Peering Through the Veil of Orientalism

Etching, chine collé, (2007) ©Gillian Holding

Etching, chine collé, (2007) ©Gillian Holding

I’ve mentioned before that a few years ago, I took train from Leeds to China. It was a life-changing experience for many reasons, not least being the number of challenges to assumptions and perceptions I had held. I kept journals throughout the trip, and on my return made a lot of art on this experience. With the benefit of hindsight, I can see how it has underpinned much of my work ever since.

So I was delighted to get the opportunity recently to revisit some of the work for a new book later this year. I have spent the last few weeks immersed in memories and notes and imagery, but then in one of those “synchronistic” experiences beloved of The Artist’s Way, a month ago I picked up and began to read Edward Said‘s magnificent Orientalism which has done a lot to formally explain why I found my trip such a mass of absurd and contradictory encounters. Despite never having studied the ‘Orient’ in any formal sense, I had clearly been influenced by Western culture’s framing of the Orient, and held a specifically Western set of assumptions and ideas. The absurdities and contradictions were only there because of this paradigm view.

Because of globalisation, it is very easy to gloss over difference, and even easier to believe that Western values and ideas are now the norm in most places. It is very hard to try and adopt the mindset of another culture, and generally very little real listening takes place between people.

I was intrigued therefore this week that of the three academic panelists on In Our Time discussing sharia law, only one, Mona Siddiqui, was a Muslim. Well, I think that was the case: I can’t be sure about the other two contributors, albeit with their impeccable academic credentials. In any event, all three had been primarily educated and are teaching in the west. Despite the erudite and balanced air of discussion, it set me wondering what sort of discussion on sharia law we were listening to? I wondered what difference it would have made if an academic immersed and educated in and practicing in middle east had been on the panel?

Maybe none at all.  The three contributors clearly had extensive and wise knowledge of their subject, and I don’t wish to suggest they were looking at it solely through a western paradigm, but there is no way of knowing without testing the assumption.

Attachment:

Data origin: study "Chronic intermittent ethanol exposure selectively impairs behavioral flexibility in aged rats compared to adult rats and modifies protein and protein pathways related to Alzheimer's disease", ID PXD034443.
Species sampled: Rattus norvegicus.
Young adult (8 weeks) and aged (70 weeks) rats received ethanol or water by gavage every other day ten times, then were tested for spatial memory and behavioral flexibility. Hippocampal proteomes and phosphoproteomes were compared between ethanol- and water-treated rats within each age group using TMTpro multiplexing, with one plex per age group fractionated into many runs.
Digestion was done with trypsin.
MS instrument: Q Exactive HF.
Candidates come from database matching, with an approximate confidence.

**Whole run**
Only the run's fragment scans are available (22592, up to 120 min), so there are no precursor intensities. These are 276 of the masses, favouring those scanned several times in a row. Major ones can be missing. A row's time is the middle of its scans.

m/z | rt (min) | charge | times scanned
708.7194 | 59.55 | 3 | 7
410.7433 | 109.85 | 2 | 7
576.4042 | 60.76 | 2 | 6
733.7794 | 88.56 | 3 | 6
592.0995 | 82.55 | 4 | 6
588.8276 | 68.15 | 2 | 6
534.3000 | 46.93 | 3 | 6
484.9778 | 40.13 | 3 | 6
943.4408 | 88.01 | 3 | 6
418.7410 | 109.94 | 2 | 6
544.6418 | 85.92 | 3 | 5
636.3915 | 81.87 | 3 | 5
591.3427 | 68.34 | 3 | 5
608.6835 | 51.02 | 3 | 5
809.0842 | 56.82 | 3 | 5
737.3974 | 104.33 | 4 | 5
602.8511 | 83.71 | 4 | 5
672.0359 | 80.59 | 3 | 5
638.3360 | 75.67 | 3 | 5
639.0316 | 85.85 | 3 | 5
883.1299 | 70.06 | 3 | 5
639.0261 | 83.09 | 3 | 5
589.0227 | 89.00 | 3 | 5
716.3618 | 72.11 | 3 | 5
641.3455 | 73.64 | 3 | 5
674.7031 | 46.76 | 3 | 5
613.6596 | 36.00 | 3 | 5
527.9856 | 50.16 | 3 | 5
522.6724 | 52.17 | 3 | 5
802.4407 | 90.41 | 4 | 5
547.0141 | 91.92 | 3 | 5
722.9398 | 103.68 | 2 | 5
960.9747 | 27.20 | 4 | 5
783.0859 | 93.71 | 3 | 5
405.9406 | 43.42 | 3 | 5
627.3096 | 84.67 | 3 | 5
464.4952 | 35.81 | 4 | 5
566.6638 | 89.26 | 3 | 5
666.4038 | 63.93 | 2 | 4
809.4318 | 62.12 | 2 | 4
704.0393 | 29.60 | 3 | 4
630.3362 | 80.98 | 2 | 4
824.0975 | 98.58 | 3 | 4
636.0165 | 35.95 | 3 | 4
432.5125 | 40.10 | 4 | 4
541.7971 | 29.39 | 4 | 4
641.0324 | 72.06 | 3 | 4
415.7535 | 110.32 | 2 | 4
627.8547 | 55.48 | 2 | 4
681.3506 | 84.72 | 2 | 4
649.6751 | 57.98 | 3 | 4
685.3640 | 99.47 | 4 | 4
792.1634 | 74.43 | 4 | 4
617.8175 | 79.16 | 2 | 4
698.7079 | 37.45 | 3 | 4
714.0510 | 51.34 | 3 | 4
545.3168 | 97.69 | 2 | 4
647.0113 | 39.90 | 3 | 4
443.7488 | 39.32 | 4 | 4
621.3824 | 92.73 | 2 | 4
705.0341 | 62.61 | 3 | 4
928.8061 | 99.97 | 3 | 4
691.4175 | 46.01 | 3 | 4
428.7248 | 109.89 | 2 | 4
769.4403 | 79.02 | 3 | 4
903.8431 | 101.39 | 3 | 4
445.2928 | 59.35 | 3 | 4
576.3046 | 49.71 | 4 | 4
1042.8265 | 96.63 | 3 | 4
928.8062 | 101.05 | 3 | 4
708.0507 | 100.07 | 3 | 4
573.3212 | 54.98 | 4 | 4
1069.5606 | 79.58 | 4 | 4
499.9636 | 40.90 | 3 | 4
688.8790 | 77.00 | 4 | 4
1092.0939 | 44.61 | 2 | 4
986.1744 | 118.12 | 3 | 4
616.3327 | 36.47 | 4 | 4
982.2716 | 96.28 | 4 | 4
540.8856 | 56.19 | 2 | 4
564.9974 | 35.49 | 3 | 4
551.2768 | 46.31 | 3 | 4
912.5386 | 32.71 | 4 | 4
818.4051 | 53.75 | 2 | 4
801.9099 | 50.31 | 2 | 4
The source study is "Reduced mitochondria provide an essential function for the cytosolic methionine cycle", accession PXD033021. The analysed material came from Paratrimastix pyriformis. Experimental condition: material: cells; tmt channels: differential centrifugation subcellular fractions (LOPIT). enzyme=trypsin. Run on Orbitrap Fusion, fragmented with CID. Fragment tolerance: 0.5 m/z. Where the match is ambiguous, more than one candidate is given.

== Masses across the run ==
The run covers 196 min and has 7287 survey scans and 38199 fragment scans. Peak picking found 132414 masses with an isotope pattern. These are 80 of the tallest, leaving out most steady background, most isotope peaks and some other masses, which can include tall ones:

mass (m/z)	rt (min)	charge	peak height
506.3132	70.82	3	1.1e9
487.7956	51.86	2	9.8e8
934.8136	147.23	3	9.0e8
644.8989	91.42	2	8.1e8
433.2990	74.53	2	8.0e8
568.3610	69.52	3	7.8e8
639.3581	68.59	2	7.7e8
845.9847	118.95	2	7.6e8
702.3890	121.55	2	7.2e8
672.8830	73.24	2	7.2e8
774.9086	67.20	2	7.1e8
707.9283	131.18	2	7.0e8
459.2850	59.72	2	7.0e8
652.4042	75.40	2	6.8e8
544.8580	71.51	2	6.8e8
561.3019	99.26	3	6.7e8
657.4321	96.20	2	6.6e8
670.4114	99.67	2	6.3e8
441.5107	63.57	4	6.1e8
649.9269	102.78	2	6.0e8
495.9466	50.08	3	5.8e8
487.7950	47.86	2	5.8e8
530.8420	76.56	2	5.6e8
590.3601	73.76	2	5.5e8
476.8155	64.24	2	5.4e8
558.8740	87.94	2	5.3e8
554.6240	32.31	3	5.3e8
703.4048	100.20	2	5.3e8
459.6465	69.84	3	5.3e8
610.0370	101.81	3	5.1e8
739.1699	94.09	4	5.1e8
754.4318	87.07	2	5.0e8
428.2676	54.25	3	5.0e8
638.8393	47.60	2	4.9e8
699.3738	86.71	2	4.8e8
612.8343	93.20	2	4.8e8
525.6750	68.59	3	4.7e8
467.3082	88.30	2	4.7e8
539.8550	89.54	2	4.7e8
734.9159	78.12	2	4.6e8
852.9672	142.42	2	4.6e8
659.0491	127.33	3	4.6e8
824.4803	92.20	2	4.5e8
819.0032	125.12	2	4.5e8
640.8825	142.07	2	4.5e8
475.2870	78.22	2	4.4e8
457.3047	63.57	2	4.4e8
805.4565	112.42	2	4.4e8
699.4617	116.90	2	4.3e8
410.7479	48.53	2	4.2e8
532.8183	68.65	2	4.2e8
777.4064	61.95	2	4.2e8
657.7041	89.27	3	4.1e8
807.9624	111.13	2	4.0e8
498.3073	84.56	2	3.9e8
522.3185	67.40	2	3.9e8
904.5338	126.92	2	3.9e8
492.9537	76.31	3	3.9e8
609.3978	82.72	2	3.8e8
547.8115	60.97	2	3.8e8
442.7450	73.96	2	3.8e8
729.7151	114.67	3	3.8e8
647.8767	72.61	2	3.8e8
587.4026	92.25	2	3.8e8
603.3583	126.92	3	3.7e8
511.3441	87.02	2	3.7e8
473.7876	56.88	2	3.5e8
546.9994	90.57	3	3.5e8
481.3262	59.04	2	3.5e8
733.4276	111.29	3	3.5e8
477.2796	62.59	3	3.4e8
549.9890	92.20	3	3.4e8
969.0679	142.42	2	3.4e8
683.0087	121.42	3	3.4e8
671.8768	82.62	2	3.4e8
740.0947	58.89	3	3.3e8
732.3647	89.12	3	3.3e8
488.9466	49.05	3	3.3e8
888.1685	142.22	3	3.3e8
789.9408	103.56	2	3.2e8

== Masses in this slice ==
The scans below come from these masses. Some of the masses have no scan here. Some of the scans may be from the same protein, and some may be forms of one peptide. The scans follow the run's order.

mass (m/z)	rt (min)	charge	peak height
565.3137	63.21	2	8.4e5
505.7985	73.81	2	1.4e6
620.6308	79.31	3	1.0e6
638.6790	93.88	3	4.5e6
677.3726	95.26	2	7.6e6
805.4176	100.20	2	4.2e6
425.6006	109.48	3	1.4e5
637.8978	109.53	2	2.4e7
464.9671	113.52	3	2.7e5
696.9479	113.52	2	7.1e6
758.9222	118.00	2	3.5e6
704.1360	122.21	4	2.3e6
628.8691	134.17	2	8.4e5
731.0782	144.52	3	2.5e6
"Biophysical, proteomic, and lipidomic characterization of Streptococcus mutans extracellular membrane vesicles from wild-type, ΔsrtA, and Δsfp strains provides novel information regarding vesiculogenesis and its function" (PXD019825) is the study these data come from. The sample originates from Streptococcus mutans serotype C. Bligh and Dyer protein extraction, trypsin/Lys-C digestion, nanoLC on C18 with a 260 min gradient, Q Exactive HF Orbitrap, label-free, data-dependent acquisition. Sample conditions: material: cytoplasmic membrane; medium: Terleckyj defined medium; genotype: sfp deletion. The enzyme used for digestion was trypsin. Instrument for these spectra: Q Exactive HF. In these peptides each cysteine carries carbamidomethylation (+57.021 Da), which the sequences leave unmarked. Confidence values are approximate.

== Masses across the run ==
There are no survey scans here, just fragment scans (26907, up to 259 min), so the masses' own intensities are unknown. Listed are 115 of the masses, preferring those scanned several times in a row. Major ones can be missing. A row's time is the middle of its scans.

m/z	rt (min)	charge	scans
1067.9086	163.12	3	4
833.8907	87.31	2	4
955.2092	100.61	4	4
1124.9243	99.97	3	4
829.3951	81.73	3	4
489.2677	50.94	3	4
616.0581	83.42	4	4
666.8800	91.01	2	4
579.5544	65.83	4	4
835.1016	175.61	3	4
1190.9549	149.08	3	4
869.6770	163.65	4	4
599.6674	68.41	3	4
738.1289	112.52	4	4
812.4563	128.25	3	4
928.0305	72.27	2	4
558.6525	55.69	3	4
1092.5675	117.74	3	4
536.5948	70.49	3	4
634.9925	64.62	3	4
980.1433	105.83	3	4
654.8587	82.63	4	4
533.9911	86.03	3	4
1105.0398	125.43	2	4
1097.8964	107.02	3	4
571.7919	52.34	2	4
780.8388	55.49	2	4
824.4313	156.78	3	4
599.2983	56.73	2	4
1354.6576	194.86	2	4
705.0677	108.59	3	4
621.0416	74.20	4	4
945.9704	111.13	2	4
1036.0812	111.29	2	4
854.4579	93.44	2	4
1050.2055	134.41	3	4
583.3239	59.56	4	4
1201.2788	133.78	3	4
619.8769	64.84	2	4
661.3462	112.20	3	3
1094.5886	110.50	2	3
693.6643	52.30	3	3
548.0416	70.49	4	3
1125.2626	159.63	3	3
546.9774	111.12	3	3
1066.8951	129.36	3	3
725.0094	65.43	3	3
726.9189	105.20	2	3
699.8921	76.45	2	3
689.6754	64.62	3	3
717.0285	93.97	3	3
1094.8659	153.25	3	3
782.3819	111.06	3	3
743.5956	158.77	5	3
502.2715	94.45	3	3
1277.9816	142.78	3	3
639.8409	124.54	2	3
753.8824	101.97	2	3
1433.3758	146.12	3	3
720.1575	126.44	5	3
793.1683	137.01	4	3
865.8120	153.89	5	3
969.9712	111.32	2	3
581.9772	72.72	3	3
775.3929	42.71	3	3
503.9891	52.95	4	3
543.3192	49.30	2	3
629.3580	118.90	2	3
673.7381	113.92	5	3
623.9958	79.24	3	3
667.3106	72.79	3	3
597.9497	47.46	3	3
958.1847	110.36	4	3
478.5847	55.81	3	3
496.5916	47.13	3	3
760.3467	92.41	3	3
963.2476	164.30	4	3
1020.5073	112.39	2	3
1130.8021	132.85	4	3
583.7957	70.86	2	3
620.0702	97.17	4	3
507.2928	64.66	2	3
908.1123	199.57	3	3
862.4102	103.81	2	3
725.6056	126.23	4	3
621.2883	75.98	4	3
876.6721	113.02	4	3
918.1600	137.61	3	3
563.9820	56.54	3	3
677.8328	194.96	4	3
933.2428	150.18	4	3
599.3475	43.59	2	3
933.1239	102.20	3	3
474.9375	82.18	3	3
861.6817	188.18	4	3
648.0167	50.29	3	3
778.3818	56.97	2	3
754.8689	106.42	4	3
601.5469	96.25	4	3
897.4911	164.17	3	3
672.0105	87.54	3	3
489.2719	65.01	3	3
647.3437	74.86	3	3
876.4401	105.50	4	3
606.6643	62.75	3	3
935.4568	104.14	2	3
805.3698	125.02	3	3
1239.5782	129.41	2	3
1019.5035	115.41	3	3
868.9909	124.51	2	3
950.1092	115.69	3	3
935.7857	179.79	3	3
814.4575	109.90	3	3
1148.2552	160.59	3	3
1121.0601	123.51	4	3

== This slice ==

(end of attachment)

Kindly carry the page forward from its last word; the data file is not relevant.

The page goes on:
5 responses to Peering Through the Veil of Orientalism

  1. I didn’t really find Said’s ‘Orientalism’ magnificent, unfortunately, and the two other books of his I read confirmed my doubts. I think he’s overrated, and his whole thesis is built on cultural relativism, a deeply dodgy philosophical position much talked of but which almost no-one actually holds _themselves_.

    Your wise closing paragraph starts “Maybe none at all,” then further qualified by the thought that “I don’t wish to suggest they were looking at it solely through a western paradigm, but there is no way of knowing without testing the assumption.”

    My reaction is that idea there is no way to know if we are seeing Islamic law through the Orientalising eyes of Western scholars without testing the assumption {….the assumption that they are Orientalising? and how would we know even then?} is pure cultural relativism.

    I envy you that train journey though – sounds a wonderful experience!

    • gillianholding – Author

      Thank you for taking the time to comment; much appreciated. You raise a couple of very interesting points which call for a fuller response than this though! Will come back to it as soon as I have a proper moment!

  2. gillianholding – Author

    Just to say my follow-up observations of the issue of cultural relativism ended up in a later post The Perils of Relativism

  3. Funnily enough, Gillian, the software on your weblog chose a little abstract pattern for my face, so has made me look a bit like an Islamic tile.

    I’m not being very virtuous with my Arabic lessons, unfortunately…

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